2. The apparatus of claim 1, wherein:
said first UTOPIA extension device further includes
a-iv) a first UTOPIA inlet buffer coupled to said first UTOPIA interface and said first link controller; and
a-v) a first UTOPIA outlet buffer coupled to said first UTOPIA interface and said first link controller, wherein
said first UTOPIA inlet buffer and said first UTOPIA outlet buffer are used for traffic management.
3. The apparatus of claim 2, wherein:
said first UTOPIA extension device further includes
a-vi) a first clock decoupling buffer coupled to said first UTOPIA inlet buffer and said first link controller; and
a-vii) a second clock decoupling buffer coupled to said first UTOPIA outlet buffer and said first link controller, wherein
said first clock decoupling buffer and said second clock decoupling buffer allow said first UTOPIA interface emulator and said first link controller to operate in different clock domains.
4. The apparatus according to claim 2, wherein:
said first link controller transmits a backpressure indication to the media transceiver for transmission over the transmission cloud when the first UTOPIA outlet buffer reaches a determined fullness.
5. The apparatus according to claim 4, wherein:
said first UTOPIA outlet buffer contains a plurality of queues, each queue associated with a PHY port address, and
said first link controller transmits a backpressure indication for each queue when the fullness of the queue reaches a determined level.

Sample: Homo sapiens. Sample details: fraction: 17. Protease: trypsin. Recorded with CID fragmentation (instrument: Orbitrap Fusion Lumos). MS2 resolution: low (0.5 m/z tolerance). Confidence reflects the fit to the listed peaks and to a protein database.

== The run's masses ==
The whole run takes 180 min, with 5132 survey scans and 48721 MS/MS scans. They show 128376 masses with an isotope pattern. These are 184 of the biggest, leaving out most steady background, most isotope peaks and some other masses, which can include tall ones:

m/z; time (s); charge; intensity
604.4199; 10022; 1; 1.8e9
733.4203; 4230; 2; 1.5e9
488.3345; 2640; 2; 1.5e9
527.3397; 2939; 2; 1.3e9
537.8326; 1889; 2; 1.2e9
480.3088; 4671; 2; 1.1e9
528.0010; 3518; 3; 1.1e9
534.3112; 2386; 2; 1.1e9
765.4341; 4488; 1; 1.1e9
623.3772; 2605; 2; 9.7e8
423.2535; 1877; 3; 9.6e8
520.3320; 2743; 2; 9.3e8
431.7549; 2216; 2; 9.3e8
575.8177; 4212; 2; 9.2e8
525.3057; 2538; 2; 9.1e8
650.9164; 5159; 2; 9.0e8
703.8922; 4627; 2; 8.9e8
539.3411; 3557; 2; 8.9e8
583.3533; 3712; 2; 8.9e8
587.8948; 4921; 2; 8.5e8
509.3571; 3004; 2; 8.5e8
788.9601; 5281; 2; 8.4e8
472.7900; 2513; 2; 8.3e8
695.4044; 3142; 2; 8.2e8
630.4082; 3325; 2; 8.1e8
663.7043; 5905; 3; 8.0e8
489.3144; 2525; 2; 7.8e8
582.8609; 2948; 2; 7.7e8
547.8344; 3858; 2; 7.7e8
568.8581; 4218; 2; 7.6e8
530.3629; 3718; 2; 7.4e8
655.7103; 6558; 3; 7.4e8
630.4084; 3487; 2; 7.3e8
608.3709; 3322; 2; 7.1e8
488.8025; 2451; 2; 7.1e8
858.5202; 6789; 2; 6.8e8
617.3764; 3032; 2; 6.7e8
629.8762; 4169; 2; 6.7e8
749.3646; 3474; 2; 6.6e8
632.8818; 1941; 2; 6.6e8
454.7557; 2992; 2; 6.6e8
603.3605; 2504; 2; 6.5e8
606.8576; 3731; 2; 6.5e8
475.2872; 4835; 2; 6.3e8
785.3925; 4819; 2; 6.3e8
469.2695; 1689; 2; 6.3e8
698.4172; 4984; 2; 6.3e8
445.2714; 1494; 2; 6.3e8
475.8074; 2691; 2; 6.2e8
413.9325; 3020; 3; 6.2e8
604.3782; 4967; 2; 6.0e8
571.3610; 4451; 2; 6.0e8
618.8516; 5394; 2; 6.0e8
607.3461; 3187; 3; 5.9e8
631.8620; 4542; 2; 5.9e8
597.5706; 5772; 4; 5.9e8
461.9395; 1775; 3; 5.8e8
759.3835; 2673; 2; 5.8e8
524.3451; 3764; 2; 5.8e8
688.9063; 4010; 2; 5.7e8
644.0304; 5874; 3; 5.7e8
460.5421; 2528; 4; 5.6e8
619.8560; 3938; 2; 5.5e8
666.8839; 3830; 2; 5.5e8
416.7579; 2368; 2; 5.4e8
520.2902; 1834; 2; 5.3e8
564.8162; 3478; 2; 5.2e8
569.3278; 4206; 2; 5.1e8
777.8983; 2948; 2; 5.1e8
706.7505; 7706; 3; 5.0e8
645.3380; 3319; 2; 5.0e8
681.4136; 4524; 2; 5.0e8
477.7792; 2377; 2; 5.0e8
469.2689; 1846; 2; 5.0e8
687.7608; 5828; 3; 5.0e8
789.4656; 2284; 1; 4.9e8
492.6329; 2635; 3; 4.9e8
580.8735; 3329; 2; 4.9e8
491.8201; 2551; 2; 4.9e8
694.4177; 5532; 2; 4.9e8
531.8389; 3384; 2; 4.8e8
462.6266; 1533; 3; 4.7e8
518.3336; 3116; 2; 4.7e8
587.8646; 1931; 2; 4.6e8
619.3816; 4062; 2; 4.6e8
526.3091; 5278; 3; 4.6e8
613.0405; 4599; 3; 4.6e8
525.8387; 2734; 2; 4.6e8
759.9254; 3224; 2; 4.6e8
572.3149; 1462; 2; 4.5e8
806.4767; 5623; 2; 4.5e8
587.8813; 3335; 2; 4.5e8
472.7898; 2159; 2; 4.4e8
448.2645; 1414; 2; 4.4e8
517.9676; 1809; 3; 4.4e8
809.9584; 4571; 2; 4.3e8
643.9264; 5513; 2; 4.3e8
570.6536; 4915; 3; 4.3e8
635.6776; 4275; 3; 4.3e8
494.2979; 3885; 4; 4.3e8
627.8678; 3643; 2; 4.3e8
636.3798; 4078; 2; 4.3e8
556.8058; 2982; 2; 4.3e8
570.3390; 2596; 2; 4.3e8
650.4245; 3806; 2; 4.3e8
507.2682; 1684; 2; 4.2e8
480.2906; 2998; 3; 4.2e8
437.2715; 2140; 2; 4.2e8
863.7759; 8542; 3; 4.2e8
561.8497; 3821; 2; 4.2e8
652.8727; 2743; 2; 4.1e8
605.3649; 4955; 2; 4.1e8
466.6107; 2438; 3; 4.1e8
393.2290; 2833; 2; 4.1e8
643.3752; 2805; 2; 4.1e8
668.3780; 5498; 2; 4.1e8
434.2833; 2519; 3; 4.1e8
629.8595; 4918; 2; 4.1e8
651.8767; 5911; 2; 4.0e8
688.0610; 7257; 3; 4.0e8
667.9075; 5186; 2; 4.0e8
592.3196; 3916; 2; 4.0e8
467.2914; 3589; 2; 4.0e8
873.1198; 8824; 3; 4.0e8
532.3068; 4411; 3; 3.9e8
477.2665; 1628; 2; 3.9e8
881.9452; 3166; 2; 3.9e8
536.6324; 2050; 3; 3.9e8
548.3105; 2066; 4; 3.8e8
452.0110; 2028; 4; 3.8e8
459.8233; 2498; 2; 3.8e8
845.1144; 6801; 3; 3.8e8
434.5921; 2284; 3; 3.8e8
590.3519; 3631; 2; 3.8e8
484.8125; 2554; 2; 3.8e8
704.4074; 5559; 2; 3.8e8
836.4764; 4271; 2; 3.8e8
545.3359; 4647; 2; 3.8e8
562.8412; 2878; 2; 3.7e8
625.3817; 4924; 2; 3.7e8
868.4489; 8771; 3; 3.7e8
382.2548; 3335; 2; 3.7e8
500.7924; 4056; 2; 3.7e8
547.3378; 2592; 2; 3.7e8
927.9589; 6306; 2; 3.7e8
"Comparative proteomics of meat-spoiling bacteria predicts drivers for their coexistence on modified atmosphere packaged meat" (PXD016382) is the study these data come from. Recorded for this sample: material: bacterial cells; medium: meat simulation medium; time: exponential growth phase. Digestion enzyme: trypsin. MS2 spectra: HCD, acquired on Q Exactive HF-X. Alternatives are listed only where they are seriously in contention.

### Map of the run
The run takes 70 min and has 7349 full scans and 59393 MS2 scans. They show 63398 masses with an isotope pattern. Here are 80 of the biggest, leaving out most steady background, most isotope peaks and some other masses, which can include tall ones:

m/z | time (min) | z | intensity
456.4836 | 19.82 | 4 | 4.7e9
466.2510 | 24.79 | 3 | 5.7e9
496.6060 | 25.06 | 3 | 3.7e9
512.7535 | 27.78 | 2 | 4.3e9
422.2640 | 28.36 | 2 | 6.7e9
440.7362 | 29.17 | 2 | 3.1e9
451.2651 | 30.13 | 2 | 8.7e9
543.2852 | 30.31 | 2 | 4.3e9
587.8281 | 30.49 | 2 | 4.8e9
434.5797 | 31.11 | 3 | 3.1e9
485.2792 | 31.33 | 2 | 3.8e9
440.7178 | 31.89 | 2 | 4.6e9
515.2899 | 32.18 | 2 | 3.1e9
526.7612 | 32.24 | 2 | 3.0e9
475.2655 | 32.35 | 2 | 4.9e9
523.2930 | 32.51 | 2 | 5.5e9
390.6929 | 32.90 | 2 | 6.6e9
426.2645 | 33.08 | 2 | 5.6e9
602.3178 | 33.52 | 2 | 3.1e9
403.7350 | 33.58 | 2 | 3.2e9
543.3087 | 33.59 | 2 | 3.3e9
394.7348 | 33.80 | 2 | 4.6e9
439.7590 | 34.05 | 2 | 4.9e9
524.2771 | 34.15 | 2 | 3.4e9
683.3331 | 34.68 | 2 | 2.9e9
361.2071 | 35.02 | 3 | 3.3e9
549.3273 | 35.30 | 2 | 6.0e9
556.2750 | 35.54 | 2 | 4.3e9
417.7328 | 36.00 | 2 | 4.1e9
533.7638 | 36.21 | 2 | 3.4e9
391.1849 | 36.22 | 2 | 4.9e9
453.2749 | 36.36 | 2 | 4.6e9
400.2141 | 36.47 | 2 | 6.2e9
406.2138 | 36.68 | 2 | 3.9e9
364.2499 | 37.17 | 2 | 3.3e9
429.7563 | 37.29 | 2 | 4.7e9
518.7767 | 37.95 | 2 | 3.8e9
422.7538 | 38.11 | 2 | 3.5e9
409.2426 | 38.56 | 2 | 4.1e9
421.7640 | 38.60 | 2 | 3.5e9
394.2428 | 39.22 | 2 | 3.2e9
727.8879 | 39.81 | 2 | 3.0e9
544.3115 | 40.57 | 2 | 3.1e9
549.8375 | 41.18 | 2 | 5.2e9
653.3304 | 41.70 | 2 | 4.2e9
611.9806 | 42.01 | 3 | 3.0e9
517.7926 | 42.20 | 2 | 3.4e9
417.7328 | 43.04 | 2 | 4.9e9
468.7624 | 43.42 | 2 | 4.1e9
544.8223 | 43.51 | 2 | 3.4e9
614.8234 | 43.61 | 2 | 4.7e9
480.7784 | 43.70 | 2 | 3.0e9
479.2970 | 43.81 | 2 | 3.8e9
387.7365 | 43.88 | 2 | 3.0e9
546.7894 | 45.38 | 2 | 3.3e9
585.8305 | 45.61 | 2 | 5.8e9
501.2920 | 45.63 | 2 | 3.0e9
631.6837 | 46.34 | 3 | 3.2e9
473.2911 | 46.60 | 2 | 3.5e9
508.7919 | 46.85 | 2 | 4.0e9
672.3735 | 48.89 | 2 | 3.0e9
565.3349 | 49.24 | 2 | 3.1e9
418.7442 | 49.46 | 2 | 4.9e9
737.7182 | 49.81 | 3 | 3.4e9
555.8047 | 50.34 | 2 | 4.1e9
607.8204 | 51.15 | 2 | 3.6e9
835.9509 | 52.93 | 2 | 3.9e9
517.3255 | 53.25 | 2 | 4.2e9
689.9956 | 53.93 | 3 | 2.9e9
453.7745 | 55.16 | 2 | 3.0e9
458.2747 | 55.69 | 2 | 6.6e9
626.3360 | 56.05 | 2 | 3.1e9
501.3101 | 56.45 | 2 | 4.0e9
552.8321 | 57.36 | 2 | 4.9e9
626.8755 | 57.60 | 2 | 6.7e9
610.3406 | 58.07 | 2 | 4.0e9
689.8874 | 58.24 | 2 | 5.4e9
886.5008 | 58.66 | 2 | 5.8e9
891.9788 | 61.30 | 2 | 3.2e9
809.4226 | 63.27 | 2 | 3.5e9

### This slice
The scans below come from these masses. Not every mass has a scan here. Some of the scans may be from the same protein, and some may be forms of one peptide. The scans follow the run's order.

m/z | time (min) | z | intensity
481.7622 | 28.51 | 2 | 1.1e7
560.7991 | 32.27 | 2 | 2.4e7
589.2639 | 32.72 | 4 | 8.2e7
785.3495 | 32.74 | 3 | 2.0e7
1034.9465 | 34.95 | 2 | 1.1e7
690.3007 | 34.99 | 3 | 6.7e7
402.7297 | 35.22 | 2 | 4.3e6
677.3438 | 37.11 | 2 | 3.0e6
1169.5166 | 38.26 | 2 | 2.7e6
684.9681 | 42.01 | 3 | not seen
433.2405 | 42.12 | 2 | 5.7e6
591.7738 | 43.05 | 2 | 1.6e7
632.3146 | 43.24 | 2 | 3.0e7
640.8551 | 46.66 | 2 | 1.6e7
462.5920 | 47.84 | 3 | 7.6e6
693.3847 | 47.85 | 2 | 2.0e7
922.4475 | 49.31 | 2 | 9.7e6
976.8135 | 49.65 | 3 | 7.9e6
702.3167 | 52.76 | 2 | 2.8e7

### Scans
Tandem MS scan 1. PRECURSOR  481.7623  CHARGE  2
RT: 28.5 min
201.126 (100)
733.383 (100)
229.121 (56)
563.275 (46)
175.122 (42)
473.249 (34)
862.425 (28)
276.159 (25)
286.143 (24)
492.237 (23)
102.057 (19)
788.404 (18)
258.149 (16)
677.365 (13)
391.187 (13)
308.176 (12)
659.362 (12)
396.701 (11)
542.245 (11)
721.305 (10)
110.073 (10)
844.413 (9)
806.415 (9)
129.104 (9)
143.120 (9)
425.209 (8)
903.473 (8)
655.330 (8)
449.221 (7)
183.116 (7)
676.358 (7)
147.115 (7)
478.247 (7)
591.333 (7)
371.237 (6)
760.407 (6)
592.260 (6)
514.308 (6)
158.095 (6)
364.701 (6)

6. A method for extending the transmission range of a UTOPIA interface, said method comprising:
a) receiving data locally from one of an ATM layer device or a LINK layer device via local UTOPIA interface;
b) buffering the data;
c) packaging the data in a data link cell;
d) transmitting the data link cell via a transmission cloud to a remote UTOPIA interface;
e) extracting the data from the data link cell at the remote UTOPIA interface; and
f) forwarding the extracted data to a PHY layer device which is locally coupled to the remote UTOPIA interface.
7. The method according to claim 6, further comprising:
g) buffering the extracted data prior to forwarding it.
8. The method according to claim 7, further comprising:
h) monitoring the fullness of the buffer containing the extracted data; and
i) transmitting a backpressure message from the remote UTOPIA interface to the local UTOPIA interface when the fullness of the buffer containing the extracted data reaches a determined level.
9. An apparatus for extending the transmission range of a UTOPIA interface, comprising:
a) a PHY layer device emulator, said PHY layer device emulator including a UTOPIA interface adapted to be coupled to one of an ATM layer device and a LINK layer device, and a media transciever adapted to be coupled to a transmission cloud;
b) an ATM/LINK layer device emulator, said ATM/LINK layer device emulator including a UTOPIA interface adapted to be coupled to a PHY layer device, and a media transciever adapted to be coupled to the transmission cloud, wherein